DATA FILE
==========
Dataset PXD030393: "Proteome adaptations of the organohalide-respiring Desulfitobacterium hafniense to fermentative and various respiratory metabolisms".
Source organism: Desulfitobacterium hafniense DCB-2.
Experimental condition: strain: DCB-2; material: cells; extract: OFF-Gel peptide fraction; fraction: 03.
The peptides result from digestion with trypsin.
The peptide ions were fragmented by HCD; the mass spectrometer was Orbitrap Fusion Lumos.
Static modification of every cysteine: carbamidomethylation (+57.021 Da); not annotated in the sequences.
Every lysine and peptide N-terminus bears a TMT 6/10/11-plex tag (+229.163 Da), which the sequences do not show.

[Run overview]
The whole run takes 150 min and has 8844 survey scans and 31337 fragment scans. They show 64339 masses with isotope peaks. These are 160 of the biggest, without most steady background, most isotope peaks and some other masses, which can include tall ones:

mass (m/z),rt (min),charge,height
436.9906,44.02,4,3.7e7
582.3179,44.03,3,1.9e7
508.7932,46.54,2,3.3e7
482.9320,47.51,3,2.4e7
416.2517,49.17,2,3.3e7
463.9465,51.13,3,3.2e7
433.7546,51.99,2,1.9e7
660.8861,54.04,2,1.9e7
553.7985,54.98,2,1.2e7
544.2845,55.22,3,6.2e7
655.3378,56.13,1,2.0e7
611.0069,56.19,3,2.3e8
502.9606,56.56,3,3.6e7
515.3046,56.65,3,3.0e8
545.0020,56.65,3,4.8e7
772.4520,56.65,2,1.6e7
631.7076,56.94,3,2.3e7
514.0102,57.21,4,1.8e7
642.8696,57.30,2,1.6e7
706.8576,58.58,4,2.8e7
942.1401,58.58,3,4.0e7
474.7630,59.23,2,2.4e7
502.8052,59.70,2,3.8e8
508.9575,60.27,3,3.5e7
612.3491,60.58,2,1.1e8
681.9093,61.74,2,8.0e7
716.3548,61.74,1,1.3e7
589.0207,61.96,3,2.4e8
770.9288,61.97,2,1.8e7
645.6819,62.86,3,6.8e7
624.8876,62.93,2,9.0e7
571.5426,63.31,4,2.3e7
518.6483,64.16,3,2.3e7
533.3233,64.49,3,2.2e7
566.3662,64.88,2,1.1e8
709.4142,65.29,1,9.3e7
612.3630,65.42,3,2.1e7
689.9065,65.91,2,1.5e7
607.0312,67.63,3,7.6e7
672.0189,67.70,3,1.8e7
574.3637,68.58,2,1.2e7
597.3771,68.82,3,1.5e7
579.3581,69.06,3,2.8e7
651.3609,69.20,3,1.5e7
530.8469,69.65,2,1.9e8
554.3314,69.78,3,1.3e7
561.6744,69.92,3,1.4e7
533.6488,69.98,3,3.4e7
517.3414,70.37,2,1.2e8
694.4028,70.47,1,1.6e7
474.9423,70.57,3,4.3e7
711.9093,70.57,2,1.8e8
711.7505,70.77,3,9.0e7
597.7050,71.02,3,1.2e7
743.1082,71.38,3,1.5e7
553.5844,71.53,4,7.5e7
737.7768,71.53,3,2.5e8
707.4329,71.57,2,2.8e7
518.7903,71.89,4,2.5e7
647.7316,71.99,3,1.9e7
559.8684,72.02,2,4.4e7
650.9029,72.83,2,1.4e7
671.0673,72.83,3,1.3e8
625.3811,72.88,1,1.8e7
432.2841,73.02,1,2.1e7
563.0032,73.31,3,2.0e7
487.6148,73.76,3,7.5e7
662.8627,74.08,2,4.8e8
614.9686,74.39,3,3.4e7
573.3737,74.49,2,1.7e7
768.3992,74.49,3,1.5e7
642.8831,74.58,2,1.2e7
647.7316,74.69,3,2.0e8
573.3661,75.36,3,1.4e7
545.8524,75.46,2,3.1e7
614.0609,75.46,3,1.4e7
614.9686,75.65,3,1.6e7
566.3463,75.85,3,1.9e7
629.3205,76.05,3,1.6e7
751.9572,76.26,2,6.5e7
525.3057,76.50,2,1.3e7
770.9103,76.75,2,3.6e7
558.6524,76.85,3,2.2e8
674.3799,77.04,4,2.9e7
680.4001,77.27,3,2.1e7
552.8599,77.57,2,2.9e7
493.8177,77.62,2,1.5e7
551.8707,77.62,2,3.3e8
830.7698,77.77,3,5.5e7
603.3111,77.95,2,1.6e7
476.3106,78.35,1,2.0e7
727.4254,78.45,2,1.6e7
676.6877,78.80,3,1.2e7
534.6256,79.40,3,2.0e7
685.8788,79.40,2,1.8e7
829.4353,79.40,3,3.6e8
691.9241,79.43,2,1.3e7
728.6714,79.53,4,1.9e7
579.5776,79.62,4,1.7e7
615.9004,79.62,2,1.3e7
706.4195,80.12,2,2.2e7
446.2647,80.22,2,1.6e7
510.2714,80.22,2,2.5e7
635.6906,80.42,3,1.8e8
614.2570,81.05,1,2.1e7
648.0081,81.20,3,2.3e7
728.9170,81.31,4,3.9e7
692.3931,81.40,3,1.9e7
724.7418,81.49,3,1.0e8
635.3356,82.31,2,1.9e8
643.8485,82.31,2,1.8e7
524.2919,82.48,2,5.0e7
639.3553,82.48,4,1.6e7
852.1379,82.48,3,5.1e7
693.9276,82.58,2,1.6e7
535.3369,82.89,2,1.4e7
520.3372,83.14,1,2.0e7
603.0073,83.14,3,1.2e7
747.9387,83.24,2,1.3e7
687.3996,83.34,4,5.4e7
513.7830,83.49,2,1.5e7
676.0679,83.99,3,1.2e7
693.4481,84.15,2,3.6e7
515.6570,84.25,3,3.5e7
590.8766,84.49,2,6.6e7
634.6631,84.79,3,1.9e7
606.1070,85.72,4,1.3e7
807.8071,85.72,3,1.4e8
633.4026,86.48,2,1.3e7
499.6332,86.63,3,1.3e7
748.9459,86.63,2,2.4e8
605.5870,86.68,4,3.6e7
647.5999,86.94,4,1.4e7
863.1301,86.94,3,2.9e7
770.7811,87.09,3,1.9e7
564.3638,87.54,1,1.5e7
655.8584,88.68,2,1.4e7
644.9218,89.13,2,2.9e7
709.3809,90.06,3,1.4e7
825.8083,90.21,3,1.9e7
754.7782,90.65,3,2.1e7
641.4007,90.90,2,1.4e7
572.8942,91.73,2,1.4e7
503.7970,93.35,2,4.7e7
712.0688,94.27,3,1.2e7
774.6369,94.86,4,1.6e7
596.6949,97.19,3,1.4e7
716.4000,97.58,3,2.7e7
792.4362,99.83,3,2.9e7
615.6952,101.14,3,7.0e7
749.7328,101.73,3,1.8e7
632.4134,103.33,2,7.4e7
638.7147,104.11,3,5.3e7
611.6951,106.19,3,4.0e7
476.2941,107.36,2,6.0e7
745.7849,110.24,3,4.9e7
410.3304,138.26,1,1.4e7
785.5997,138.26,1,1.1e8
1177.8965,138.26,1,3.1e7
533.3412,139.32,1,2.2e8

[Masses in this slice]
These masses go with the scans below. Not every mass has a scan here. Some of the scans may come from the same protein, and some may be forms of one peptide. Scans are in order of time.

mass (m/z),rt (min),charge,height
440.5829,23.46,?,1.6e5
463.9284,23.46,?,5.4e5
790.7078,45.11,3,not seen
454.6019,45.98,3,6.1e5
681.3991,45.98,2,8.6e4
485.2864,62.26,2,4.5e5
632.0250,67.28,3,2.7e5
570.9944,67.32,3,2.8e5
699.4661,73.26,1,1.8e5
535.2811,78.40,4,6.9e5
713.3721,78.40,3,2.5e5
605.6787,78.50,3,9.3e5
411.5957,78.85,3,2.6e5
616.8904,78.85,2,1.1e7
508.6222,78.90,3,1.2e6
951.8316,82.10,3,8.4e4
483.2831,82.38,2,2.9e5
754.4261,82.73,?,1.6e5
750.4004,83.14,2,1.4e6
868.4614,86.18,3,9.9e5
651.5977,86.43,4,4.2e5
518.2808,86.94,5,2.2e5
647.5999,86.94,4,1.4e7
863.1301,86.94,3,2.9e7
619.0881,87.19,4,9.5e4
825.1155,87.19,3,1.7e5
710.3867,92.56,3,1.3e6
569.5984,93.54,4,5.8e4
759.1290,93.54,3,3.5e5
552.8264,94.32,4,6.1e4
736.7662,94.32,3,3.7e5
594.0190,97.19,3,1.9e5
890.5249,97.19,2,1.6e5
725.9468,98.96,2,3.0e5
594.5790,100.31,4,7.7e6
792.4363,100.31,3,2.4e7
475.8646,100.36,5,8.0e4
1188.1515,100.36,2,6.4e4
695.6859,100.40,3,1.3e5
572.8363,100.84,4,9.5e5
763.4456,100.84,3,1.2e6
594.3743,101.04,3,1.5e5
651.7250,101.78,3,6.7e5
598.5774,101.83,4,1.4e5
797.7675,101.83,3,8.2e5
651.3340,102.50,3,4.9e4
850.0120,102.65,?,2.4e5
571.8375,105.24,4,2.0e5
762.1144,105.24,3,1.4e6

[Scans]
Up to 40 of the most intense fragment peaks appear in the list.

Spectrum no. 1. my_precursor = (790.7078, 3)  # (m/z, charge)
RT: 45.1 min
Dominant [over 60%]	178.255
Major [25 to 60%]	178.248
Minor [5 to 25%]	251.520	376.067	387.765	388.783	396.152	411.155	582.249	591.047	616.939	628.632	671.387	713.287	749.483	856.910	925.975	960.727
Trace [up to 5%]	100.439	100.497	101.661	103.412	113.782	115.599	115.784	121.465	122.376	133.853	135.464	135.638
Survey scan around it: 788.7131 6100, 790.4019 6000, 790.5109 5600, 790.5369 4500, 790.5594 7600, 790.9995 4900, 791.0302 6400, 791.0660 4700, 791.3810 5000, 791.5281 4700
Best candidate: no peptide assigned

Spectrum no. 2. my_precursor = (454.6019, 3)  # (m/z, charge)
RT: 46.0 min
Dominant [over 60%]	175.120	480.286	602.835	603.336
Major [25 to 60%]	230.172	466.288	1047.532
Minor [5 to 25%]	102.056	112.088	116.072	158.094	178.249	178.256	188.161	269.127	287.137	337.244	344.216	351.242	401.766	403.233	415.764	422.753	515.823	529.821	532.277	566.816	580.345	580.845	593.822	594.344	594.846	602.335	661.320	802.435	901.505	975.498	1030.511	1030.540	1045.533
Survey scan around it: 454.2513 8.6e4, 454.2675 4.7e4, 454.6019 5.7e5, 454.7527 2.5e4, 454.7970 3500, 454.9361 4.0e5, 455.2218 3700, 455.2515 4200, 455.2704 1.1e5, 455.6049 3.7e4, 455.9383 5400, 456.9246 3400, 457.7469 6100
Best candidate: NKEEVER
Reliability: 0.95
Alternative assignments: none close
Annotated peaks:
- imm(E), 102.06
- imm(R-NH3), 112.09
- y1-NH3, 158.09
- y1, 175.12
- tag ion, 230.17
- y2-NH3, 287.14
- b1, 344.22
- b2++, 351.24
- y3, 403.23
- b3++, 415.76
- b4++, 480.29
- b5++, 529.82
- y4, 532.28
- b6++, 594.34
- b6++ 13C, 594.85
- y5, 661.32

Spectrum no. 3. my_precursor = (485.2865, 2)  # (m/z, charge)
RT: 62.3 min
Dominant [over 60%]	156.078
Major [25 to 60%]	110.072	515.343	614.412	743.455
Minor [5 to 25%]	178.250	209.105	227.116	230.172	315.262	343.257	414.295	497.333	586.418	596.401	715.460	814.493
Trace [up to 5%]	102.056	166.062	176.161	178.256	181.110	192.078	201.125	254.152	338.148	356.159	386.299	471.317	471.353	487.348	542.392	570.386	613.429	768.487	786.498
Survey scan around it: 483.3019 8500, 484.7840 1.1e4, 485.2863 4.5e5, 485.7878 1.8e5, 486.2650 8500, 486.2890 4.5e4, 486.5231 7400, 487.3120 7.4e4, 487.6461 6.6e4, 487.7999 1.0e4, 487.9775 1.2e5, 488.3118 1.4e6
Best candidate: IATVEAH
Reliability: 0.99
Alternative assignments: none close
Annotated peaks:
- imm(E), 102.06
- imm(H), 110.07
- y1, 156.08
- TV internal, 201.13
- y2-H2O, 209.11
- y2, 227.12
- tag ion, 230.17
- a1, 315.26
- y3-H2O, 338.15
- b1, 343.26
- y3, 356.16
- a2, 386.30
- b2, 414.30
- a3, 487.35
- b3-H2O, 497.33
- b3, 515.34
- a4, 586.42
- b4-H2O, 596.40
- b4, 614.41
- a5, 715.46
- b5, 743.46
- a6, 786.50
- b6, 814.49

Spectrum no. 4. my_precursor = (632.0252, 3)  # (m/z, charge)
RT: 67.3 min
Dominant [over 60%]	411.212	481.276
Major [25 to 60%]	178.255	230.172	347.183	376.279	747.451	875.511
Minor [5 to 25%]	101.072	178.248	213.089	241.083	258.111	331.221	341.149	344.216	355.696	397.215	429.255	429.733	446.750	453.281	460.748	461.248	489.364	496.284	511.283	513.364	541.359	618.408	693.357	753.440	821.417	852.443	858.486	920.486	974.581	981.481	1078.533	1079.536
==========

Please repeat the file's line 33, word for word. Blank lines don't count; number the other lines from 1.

502.8052,59.70,2,3.8e8